Teams have big incentives to send players back to junior. They save money, while the players get more minutes and allow their bodies to develop in a less dangerous environment. Most years, the majority of the youngsters get returned, but this season feels like it could be different.
In the next few days, we'll find out who makes the cut for 2013.
Hybrid Icing Is a Work in Progress
The new hybrid icing rule got plenty of attention this week after Jonathan Bernier fumbled a puck off the boards, costing the Toronto Maple Leafs their game against the Carolina Hurricanes on Thursday.
Click here to watch the play. It appears that Radek Dvorak of the Hurricanes has a good chance to win the race for the puck, so the play shouldn't be blown dead. The question is whether Bernier lost concentration because he thought the icing call would be made. Don Cherry of CBC certainly thinks that's the case.
We've often seen periods of adjustment to new rules in the NHL, so hybrid icing will be no different. Don Cherry and Leafs Nation may not like it right now, but players appreciate the extra safety. Avalanche defenseman Cory Sarich told Adrian Dater of the Denver Post:
I've had my feet cleaned out too many times and been shoved into the end boards a few too many times, so I'm enjoying the new rule. We've seen too many guys get really seriously hurt over trying to save an icing. I just don't think it's worth it.
The gaffe was a tough ending to a tough game for Toronto, who had also lost starting goaltender James Reimer to injury in the first minute. Over the course of the season, players and linesmen will adjust, and the missed calls will ultimately even out.
The Boards Are Unforgiving
We saw the stretchers on the ice far too often this week in the NHL.
Dan Boyle was knocked unconscious after a hit from behind by Maxim Lapierre on Tuesday—a hit which earned the Blues' pest a five-game suspension.
Colorado's Cody McLeod is awaiting a hearing of his own after Detroit's Niklas Kronwall was knocked out on Thursday; then on Friday, Jacob Trouba gave Jets fans a scare when he crashed head-first into the boards at full speed.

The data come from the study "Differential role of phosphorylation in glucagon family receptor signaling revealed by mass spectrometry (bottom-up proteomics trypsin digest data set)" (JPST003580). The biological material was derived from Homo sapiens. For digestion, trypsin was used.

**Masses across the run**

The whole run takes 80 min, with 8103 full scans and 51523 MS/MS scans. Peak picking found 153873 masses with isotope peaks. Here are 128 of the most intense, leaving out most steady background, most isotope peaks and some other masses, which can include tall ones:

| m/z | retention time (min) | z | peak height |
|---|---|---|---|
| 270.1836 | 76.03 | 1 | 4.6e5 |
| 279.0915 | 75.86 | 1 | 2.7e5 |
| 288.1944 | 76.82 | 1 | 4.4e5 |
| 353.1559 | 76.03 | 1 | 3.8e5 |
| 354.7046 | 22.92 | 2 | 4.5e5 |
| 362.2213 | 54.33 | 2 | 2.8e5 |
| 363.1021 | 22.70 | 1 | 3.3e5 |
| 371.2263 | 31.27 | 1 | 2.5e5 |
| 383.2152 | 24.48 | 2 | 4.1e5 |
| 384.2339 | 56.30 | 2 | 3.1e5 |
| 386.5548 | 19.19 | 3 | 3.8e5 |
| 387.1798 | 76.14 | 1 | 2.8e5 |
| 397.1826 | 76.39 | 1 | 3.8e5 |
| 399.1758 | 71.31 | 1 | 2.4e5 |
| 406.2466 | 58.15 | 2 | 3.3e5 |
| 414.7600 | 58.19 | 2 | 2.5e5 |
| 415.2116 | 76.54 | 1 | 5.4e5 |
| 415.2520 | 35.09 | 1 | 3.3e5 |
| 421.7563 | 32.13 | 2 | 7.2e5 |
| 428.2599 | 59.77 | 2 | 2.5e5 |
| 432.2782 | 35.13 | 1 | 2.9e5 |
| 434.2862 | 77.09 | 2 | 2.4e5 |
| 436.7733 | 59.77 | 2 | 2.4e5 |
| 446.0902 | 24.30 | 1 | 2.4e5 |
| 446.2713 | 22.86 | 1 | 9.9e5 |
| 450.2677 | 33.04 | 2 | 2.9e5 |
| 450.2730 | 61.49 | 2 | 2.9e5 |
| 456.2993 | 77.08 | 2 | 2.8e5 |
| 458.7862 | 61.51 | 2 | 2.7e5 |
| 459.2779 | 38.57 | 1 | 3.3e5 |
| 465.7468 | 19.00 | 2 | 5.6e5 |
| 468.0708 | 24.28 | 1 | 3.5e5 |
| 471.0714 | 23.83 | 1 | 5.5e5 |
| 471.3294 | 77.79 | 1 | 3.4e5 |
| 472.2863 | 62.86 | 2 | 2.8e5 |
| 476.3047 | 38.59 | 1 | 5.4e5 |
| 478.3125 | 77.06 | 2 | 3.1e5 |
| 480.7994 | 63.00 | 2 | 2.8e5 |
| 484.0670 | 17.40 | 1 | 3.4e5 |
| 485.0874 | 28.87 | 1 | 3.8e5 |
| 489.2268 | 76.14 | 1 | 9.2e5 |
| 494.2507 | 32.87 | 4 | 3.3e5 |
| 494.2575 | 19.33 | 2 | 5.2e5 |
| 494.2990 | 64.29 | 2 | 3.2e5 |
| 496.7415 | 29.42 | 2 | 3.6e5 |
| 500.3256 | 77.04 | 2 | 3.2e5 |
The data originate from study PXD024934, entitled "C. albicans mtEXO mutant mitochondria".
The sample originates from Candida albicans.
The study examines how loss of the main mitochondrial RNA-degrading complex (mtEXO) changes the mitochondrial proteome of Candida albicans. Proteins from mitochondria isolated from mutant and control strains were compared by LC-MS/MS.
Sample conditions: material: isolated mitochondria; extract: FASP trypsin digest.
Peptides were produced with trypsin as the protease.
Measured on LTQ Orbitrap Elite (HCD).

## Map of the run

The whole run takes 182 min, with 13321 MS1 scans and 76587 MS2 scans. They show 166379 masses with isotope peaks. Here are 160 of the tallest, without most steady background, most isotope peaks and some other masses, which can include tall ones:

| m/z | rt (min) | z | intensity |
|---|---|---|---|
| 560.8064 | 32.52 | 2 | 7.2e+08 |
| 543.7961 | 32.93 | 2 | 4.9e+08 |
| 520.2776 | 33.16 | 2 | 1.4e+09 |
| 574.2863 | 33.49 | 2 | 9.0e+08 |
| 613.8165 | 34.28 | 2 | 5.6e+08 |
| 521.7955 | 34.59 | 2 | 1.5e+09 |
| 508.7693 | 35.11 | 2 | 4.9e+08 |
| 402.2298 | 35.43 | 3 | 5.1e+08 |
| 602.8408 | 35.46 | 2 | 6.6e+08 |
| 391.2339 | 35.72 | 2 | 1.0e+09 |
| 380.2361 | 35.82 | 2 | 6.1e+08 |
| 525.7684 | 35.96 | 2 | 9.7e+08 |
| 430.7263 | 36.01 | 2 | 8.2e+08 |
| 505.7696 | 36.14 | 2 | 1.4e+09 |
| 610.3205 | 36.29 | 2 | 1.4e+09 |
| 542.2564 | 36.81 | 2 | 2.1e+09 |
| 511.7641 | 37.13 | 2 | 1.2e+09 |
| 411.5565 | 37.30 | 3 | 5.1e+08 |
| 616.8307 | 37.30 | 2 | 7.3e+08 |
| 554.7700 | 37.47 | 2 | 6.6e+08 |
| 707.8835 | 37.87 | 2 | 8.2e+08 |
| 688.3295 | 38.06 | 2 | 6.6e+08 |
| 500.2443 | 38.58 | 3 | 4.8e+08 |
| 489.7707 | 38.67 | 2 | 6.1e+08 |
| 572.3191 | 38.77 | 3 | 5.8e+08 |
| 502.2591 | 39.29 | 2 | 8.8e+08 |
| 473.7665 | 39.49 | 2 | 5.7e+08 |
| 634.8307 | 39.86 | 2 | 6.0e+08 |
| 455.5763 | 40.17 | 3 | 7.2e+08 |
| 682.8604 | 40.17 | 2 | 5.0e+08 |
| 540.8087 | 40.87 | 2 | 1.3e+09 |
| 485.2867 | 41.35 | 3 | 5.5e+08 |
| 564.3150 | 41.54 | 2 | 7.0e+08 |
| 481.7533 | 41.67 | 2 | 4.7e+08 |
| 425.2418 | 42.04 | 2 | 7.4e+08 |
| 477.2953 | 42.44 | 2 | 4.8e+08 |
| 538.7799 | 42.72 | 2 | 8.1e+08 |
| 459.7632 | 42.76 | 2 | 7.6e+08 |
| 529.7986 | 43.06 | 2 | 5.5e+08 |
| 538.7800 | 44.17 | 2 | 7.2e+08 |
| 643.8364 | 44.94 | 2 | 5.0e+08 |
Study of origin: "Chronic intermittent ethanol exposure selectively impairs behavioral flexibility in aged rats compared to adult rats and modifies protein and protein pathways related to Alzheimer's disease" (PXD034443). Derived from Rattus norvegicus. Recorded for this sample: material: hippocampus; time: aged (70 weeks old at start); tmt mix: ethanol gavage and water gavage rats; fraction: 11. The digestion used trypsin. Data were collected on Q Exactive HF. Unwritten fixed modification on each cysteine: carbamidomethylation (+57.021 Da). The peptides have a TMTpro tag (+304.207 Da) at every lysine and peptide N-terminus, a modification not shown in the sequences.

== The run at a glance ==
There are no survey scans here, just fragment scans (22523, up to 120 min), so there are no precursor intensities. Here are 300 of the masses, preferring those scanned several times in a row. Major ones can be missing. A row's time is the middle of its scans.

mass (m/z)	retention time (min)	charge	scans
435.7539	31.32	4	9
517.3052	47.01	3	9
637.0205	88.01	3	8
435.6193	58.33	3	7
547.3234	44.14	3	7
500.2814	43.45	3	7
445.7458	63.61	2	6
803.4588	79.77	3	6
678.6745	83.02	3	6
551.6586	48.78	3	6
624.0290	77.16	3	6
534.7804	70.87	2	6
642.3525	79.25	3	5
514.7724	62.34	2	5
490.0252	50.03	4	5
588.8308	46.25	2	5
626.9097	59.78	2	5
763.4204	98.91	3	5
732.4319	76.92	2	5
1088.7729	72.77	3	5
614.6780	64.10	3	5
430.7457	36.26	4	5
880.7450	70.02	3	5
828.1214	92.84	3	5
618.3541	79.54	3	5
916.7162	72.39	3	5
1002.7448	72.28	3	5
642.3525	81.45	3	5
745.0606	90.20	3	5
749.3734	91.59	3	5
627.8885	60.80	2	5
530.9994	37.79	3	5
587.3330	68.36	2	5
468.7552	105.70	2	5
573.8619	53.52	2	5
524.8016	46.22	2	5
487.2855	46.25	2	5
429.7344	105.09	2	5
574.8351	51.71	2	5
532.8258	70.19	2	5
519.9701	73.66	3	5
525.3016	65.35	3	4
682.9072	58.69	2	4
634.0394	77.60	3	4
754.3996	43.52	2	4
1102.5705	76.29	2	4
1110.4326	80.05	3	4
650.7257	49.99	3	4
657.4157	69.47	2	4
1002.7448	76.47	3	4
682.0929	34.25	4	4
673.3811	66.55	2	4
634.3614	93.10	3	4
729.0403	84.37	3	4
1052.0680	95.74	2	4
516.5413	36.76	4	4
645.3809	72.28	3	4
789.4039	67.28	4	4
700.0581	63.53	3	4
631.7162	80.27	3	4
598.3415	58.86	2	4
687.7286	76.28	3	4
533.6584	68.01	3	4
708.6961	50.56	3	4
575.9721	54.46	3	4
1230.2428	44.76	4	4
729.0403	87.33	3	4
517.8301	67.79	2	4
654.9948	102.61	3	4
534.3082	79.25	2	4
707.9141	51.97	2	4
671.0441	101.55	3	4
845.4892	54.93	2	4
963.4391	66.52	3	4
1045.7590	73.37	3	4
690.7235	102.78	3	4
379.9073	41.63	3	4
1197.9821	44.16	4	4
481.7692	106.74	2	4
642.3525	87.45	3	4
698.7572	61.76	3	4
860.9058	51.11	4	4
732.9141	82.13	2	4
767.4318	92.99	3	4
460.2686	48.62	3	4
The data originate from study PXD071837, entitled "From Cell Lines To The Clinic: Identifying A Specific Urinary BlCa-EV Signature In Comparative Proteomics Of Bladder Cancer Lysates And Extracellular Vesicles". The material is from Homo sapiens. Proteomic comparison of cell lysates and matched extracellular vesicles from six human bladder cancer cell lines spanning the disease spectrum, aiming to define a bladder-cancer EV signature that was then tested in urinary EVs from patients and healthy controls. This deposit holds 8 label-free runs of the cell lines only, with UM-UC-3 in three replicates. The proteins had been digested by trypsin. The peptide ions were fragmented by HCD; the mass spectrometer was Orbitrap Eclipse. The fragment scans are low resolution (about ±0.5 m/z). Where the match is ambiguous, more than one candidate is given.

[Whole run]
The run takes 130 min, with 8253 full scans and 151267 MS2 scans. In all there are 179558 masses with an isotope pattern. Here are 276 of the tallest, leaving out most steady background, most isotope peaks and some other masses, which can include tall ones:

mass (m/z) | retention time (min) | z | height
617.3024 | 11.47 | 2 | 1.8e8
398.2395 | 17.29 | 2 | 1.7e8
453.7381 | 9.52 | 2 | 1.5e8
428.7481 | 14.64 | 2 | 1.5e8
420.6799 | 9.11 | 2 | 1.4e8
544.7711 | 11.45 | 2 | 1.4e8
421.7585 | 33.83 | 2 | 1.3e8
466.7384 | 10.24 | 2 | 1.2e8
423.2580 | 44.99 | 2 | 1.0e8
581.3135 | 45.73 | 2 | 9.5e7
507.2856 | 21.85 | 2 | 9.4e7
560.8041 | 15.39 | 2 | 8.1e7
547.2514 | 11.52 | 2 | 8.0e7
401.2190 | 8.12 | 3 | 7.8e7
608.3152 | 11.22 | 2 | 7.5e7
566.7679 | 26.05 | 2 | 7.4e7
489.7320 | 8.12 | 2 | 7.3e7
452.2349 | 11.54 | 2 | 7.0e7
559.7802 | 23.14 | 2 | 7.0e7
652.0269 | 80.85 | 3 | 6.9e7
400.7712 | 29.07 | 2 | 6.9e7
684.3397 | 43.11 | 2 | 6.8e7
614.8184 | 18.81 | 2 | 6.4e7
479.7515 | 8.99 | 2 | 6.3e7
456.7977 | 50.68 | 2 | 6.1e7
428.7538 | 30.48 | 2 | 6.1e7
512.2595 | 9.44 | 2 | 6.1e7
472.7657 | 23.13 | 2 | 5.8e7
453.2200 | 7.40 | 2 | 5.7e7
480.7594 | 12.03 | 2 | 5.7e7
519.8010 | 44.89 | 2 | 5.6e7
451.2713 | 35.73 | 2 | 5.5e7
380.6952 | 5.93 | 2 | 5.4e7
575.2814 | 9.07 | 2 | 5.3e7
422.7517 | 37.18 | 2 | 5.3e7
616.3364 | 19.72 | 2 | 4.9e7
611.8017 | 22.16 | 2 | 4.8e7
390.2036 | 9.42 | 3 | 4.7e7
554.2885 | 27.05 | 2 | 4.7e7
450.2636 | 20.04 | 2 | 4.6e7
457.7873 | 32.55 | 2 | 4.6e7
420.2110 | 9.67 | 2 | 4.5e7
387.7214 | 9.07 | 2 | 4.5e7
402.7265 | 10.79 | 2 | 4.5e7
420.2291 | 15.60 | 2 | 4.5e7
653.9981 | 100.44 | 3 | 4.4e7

The spin has been as positive as can be expected in the case of all three players, but when it comes to head injuries, recovery is unpredictable. Trouba has a sprained neck and will be in a brace for at least two weeks, but he did his best to try to reassure nervous fans:
Thanks for the support. If you were wondering, the boards are not edible. I'll be back soon. #gojetsgo— Jacob Trouba (@JacobTrouba) October 19, 2013
The injuries have fans wondering if the game has gotten too fast for its own good and what could be done to lessen these violent impacts. Thanks to Lapierre and McLeod, the debate about headshots and their associated punishments is also back front and center in NHL news.
You Can't Score If You Don't Shoot
With his last-second tally for the Phoenix Coyotes on Saturday, goaltender Mike Smith now has more goals in 2013-14 than Anze Kopitar, Claude Giroux, Dany Heatley, David Desharnais or Nail Yakupov, to name a few.
Those snake-bitten snipers could afford to take a lesson from Smith—just shoot the puck!
Smith had already earned himself first-star honors for staving off an aggressive Detroit attack to give the Coyotes a sweep of their two-game season series against the Red Wings. The goal was the icing on the cake—the first for the Phoenix/Winnipeg franchise and the 14th ever in NHL history—just the seventh to be shot in by a goalie himself. Even sweeter for Smith, the puck crossed the line with one-tenth of a second remaining on the clock—a true buzzer-beater.
The goal gave Phoenix a solid 5-2 win over the Red Wings, moved them into third place in the Pacific Division and ignited the crowd at Jobing.com Arena. A feel-good play like Smith's could do a lot to continue to help build excitement for the Coyotes under their new ownership group.